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Increasing temperature poses deeper corals in danger, claims new research



While researchers routinely use data from ocean surface space collected by satellites to predict the temperature-driven stress on the reef community, a new research shows that surface measurements alone can not accurately predict the full extent of thermal stress on deeper corals. A new study describes a new method of predicting warm temperature-induced stress on coral from the ocean surface through a deeper area ranging from 30-150 meters known as mesophotic zone.

Corals at this depth are thought by some in the science community as safer from marine heating than their groundwater components. However, according to the Scripps Oceanography team, even in depth, corals are episodically exposed to thermal stress at different intervals than corals that are close to the surface.

Researchers used nearly two decades of data levels, including sea level, ocean surface temperature and temperature observations that varied between the surface and deep into the mesophotic zone, to develop a prediction tool for vertical extent of coral stress. This research was conducted at three reef sites around the island nation of Palau, located in the tropical Pacific Ocean.

Ph.D. Candidate Travis Schramek, senior author of the study, said, "We are now laying the depth dimension of the problem before we just foamed the surface of the temperature tension for coral. We see that the heat-induced stress penetrates all the way into the mesophotic zone during major bleaching events . "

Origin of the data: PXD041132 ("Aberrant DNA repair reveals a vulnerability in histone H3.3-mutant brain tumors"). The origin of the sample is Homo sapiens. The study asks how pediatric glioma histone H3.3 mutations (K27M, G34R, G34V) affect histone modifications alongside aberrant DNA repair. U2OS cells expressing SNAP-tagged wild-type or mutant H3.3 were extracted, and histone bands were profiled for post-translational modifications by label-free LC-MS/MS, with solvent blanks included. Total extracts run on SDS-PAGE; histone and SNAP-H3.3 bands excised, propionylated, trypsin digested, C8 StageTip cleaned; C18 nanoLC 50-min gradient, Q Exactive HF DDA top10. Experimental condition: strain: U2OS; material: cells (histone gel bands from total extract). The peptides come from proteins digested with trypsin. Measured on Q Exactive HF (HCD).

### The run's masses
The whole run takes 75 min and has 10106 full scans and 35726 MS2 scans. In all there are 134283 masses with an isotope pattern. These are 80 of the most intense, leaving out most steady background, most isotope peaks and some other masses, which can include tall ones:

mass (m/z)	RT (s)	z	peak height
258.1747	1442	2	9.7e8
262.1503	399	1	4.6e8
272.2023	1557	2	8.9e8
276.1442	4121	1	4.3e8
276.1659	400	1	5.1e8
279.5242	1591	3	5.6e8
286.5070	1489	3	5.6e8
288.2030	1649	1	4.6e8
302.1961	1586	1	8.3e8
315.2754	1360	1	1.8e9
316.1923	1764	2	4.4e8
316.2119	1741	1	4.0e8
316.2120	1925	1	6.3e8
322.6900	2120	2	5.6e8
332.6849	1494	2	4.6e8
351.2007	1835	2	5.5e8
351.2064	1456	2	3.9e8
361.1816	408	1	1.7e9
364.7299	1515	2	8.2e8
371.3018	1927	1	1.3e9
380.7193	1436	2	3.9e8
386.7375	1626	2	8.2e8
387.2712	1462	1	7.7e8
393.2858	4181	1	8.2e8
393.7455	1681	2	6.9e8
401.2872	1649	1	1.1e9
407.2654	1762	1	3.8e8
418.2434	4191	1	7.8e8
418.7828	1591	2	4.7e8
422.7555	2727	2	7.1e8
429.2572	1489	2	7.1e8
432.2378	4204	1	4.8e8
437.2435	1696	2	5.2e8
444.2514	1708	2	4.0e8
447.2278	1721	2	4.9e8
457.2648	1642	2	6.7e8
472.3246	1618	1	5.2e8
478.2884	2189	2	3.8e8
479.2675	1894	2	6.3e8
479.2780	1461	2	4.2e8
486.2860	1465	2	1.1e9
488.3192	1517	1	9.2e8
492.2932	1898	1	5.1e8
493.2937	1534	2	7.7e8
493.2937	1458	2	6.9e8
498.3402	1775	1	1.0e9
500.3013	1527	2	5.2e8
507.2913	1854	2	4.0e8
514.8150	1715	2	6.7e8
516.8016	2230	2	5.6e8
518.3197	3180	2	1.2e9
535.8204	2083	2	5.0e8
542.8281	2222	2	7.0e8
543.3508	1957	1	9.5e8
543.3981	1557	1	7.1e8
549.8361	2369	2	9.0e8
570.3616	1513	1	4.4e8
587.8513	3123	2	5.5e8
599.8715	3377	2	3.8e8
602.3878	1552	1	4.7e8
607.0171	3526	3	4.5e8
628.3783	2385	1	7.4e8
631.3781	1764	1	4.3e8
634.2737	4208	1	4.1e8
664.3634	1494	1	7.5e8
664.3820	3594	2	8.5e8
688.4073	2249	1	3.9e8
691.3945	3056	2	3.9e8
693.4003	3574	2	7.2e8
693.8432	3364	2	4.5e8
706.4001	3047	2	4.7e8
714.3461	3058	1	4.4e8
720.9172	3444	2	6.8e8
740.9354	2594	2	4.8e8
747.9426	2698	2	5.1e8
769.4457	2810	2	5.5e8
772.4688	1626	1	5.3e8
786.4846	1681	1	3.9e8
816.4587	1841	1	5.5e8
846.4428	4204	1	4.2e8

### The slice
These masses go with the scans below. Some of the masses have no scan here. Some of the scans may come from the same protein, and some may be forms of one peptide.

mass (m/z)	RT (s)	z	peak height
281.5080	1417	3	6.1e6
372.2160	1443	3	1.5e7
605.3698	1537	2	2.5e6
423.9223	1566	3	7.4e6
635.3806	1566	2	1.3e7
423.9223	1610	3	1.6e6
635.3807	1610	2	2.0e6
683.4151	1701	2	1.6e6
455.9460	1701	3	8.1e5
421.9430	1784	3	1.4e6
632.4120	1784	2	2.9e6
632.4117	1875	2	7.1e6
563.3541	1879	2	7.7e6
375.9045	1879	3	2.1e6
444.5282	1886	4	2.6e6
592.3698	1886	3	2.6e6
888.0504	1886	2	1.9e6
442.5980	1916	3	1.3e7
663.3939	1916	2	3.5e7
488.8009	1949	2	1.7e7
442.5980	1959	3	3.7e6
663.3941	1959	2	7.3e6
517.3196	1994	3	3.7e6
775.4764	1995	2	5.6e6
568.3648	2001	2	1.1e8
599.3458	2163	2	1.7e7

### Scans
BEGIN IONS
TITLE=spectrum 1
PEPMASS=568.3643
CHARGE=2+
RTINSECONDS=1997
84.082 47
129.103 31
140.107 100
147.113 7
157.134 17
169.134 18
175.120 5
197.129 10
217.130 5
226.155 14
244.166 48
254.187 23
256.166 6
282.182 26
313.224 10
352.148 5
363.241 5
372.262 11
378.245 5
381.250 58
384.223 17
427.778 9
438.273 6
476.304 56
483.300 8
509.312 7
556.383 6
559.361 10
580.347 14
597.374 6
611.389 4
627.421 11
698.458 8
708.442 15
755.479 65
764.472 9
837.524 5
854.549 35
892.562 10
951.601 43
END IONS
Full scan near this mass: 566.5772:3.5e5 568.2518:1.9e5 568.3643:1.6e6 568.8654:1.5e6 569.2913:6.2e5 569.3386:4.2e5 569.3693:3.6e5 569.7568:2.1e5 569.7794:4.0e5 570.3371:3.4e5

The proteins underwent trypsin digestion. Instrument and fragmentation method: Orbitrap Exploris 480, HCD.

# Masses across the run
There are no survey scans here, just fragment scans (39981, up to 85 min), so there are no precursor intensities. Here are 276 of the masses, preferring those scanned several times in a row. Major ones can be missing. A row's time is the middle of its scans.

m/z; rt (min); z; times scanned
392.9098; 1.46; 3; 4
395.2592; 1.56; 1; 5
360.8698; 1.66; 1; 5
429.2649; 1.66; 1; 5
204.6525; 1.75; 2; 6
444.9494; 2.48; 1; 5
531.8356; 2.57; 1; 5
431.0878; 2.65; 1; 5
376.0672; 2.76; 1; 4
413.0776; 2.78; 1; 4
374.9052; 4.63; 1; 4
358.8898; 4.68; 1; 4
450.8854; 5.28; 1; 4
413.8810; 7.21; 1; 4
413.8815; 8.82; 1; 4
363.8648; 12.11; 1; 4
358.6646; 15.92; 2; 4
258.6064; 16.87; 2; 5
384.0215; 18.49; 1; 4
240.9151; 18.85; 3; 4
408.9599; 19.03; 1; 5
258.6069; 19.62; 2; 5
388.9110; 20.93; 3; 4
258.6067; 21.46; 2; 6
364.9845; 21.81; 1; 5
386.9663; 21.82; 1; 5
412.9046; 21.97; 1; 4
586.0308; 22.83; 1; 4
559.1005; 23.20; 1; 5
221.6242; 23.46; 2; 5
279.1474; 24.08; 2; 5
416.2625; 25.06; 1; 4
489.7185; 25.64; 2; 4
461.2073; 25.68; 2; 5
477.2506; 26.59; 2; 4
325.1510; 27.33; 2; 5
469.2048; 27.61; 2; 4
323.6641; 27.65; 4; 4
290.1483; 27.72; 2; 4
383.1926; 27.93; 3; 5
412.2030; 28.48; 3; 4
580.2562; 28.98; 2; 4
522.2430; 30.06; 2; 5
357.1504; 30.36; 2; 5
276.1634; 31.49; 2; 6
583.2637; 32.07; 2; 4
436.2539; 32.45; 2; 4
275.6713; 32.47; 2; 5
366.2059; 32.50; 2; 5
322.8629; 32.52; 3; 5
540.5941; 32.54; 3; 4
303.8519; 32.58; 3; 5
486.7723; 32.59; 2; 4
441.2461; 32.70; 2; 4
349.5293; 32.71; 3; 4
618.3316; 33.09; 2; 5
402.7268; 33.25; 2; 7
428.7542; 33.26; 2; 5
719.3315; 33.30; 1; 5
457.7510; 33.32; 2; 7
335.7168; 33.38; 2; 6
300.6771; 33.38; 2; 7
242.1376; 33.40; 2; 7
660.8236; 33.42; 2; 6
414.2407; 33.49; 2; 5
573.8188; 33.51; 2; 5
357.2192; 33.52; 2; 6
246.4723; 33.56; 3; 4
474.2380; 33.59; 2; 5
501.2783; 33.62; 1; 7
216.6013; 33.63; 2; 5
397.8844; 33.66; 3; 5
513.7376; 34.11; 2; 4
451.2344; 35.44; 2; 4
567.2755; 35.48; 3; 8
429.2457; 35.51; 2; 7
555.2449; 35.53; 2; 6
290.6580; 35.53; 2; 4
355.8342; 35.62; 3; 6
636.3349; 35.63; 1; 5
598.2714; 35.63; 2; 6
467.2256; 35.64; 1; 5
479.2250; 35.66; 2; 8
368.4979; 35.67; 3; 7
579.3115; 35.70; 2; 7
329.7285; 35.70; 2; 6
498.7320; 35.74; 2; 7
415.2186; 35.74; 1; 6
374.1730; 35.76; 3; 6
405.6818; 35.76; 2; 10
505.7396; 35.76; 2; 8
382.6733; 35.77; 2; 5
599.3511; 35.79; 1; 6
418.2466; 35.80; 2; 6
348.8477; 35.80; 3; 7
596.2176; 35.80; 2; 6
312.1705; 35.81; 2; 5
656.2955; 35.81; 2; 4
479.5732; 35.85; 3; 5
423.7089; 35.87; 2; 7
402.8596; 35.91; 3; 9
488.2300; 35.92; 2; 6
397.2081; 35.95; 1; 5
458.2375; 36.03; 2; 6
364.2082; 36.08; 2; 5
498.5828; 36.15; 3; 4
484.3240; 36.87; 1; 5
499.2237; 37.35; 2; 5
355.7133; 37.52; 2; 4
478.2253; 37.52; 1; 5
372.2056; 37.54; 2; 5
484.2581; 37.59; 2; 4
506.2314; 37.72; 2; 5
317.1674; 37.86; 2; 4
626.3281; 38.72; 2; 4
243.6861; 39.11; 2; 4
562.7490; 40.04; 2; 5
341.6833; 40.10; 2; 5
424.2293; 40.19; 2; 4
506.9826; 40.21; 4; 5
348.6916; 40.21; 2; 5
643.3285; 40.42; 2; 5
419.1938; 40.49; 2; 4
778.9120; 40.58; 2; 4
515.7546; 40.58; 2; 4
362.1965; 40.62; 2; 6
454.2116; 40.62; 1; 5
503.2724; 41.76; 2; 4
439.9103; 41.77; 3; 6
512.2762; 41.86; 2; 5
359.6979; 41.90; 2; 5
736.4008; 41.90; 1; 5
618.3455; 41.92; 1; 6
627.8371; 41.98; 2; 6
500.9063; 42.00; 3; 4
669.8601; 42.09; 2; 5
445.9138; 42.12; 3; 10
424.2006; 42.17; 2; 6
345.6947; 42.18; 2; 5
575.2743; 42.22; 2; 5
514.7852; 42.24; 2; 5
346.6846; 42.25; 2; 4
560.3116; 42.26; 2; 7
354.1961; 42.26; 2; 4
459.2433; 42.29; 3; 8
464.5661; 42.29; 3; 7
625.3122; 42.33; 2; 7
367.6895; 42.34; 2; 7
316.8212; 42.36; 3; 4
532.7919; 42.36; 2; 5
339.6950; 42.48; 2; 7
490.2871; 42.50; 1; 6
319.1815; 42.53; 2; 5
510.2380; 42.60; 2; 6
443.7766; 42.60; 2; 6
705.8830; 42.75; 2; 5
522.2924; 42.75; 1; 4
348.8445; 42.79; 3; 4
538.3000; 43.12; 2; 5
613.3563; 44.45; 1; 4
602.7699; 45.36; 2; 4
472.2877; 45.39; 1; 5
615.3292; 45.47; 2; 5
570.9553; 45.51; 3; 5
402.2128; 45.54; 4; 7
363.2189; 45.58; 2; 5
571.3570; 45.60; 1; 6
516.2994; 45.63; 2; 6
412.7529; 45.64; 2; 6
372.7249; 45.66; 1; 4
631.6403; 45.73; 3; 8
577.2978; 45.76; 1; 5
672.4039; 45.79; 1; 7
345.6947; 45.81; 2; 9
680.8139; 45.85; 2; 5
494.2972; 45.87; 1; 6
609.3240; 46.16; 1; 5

In addition to looking at data from the sea surface temperature collected by global satellites, researchers used a network of trough temperature registers maintained by CRRF divers at key locations in Palau down to depths of 90 meters.

In a close year, a small team has performed weekly diving at Palau sites as part of a long-term temperature monitoring program. The observations showed that deeper zones show bleaching coinciding with the higher temperatures, right along with shallow reefs. The researchers said they hope these results will begin more studies of temperature stress events to better understand the mesophotic zone in Palau and other tropical areas.

By connecting sea level and sea temperature data rates, Schramek found that the height of the sea surface is a strong indicator of how water temperatures change tens of meters below. He and the team then used this data to predict the temperatures experienced by coral reefs living near the surface as well as those living in deeper waters. Schramek developed an algorithm to apply the accepted coral voltage algorithms to depths that included the deeper mesophotic, which usually thought to be a refuge of thermal stress.

"A surprising result of the study is that oceanic conditions along the dramatic torn walls that the boundaries of Palau are very representative of the wider West Pacific," says Eric Terrill, an oceanographer.

He added: "As a result, we had a surprisingly great success in predicting the vertical structure of the temperature fields that the Coral communities would be exposed to, even under the El Ni conditions." Schramek said, "Now that we Having observed this ecosystem in a unique way, we can begin to better assess how coral in the mesophotic zone is stressed. We can better understand how they are stressed, then we can better understand how to protect them.

The team's new insights on predicting temperature stress on deep corals can contribute to a better understanding of the entire reef system as a whole, which could inform conservation and policy efforts to protect this valuable and varied ecosystem. The results were found in the Journal of Geophysical Research Letters.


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